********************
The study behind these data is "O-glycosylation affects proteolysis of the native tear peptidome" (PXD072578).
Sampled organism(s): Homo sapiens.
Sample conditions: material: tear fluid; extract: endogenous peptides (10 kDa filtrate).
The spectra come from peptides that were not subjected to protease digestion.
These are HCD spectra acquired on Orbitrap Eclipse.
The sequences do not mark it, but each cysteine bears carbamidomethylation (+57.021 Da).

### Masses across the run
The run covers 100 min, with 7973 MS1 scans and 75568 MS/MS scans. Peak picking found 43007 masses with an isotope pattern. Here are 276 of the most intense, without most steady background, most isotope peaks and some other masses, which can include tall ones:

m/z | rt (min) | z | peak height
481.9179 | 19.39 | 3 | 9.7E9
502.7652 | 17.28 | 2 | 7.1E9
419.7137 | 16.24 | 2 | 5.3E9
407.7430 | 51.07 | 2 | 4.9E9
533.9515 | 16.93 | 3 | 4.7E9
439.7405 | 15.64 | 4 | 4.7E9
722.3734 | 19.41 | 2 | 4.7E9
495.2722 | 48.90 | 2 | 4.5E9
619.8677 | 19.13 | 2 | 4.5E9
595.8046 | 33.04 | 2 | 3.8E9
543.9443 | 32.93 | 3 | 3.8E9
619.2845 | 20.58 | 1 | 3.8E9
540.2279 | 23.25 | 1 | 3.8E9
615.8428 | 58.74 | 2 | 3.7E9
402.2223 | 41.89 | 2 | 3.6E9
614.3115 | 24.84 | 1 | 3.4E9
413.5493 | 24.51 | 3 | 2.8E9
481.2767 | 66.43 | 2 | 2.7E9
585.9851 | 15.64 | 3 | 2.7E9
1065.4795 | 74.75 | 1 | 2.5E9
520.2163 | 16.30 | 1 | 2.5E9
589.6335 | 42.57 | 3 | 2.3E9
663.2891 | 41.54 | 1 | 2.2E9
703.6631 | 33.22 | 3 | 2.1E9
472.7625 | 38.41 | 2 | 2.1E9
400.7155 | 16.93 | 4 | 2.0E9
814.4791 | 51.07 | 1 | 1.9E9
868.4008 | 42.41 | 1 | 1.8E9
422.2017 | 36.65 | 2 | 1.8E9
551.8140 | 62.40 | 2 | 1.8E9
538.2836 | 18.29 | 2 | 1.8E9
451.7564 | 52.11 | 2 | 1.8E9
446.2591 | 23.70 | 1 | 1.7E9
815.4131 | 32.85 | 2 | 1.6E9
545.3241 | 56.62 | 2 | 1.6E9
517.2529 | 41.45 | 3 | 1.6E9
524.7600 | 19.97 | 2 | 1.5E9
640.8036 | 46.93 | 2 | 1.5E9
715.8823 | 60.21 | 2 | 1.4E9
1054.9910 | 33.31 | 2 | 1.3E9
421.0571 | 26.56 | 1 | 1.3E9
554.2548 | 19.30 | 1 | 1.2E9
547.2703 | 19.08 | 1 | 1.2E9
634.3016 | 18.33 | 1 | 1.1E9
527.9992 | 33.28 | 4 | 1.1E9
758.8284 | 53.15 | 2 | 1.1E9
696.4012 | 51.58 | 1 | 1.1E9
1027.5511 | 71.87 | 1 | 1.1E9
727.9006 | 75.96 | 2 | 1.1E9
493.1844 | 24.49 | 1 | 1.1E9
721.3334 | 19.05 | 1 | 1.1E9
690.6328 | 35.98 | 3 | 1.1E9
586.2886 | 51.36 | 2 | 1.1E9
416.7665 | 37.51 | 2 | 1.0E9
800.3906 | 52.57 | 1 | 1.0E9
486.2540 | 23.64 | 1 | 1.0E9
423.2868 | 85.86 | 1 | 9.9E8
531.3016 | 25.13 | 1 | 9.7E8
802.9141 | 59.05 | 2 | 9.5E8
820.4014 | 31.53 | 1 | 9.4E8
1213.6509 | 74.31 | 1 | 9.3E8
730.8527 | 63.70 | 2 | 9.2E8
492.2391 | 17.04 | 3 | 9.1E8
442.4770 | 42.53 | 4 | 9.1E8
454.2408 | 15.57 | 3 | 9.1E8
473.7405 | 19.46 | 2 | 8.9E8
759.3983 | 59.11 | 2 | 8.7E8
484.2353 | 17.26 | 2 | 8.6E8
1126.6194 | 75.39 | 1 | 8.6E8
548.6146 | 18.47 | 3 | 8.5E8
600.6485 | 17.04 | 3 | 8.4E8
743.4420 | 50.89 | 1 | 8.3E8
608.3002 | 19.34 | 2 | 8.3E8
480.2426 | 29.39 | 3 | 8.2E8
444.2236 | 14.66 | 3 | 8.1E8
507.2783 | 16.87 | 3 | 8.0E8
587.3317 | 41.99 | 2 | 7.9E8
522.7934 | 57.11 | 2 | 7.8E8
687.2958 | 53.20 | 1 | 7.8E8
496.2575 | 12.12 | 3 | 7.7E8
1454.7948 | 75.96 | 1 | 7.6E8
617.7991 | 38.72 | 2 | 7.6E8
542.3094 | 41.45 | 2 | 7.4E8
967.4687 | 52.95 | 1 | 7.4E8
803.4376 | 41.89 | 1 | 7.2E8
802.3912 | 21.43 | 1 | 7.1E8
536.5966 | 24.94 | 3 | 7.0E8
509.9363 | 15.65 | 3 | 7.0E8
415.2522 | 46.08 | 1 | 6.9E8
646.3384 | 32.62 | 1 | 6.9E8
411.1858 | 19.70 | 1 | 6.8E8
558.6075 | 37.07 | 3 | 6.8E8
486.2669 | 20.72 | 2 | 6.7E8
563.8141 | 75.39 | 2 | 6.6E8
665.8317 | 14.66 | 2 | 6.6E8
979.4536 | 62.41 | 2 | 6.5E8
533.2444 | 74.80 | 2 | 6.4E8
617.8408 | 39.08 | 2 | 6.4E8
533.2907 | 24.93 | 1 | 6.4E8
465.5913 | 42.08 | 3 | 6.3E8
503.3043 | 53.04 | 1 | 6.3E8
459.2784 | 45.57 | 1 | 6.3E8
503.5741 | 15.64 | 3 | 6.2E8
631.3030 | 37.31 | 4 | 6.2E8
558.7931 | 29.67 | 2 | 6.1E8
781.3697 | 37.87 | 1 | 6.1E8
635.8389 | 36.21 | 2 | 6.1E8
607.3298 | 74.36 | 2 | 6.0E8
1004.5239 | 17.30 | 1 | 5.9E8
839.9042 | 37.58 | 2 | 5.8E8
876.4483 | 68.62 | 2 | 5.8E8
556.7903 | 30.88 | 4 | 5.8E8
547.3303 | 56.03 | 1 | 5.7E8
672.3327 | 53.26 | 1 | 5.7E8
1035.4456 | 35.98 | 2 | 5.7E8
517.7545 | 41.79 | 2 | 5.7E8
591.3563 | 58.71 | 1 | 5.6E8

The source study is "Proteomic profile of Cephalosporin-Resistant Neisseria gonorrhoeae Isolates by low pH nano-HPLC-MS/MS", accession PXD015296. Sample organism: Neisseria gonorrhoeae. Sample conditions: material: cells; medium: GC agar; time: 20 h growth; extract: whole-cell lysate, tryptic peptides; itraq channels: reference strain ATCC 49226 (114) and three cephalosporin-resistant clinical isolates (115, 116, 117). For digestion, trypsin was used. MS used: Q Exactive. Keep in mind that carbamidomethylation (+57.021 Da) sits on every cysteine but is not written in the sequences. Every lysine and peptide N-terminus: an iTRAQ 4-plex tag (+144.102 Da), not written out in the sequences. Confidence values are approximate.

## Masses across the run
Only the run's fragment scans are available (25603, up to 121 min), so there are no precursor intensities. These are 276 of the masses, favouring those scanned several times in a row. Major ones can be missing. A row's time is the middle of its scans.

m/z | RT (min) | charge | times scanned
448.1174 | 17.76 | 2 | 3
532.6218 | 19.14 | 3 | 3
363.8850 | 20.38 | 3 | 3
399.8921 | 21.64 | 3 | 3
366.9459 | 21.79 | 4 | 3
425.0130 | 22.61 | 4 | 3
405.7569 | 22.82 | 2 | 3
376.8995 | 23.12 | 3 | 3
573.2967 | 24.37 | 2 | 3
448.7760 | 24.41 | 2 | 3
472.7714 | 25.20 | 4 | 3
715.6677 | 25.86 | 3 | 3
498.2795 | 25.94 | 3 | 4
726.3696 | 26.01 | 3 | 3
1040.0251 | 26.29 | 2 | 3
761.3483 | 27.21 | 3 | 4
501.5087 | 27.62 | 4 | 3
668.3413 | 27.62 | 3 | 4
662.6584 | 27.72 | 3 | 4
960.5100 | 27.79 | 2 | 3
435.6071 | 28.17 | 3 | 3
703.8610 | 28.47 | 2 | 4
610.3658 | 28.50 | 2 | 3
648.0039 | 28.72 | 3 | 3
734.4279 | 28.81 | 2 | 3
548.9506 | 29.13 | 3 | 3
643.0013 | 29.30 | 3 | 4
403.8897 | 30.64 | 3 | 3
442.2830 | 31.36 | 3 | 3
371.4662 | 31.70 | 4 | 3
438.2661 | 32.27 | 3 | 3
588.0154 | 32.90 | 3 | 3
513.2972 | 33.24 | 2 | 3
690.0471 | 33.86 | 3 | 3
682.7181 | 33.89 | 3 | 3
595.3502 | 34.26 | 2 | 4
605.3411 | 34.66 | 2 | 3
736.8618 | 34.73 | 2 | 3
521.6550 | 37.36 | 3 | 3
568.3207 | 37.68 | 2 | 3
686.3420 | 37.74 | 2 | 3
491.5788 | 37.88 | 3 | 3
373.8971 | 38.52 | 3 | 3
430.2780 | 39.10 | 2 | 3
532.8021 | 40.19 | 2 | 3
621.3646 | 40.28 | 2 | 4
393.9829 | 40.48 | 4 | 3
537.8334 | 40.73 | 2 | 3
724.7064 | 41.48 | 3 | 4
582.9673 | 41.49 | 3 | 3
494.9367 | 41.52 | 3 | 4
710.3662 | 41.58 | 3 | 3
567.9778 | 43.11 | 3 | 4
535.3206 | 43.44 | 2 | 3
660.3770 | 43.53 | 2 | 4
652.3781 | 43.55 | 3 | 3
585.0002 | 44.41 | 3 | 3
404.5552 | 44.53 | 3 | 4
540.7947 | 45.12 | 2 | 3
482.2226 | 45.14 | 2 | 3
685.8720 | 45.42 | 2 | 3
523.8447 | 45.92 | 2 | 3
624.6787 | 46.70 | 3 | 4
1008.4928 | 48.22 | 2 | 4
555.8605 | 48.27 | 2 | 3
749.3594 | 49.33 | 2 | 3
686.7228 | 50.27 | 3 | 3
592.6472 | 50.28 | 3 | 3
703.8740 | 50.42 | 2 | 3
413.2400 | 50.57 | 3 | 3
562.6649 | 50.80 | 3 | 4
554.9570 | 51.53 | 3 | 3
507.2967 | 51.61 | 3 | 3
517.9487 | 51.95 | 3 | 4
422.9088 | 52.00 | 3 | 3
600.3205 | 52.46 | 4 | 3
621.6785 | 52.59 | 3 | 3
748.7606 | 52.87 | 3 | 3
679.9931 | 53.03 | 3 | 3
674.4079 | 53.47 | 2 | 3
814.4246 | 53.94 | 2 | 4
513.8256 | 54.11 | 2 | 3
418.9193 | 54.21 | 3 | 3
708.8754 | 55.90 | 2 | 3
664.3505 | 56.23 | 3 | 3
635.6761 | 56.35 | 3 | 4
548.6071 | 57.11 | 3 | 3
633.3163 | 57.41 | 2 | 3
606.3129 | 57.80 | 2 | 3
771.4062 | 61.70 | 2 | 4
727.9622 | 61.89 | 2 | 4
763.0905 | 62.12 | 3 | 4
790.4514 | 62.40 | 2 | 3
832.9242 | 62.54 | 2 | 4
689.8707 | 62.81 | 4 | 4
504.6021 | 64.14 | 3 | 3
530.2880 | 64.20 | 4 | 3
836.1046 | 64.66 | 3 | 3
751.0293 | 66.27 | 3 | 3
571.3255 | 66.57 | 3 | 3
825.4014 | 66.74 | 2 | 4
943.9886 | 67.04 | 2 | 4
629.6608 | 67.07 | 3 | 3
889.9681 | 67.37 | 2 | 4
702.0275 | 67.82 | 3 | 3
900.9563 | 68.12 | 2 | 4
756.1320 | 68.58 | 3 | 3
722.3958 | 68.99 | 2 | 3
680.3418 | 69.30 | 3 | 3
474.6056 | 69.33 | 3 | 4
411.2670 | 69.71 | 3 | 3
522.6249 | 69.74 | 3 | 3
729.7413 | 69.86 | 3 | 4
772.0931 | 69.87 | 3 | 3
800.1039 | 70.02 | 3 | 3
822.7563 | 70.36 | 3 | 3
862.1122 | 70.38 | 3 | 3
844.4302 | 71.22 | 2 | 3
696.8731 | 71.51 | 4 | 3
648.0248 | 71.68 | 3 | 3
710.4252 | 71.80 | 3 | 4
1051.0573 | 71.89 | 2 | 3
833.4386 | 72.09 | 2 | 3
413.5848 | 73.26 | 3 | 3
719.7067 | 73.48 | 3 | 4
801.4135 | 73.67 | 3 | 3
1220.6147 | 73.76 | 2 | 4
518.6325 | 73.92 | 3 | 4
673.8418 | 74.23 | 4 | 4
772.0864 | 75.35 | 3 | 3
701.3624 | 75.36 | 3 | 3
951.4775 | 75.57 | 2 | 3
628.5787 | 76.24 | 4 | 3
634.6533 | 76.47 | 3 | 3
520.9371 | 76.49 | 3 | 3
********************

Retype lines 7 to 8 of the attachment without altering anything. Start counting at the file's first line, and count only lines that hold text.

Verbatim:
### Masses across the run
The run covers 100 min, with 7973 MS1 scans and 75568 MS/MS scans. Peak picking found 43007 masses with an isotope pattern. Here are 276 of the most intense, without most steady background, most isotope peaks and some other masses, which can include tall ones: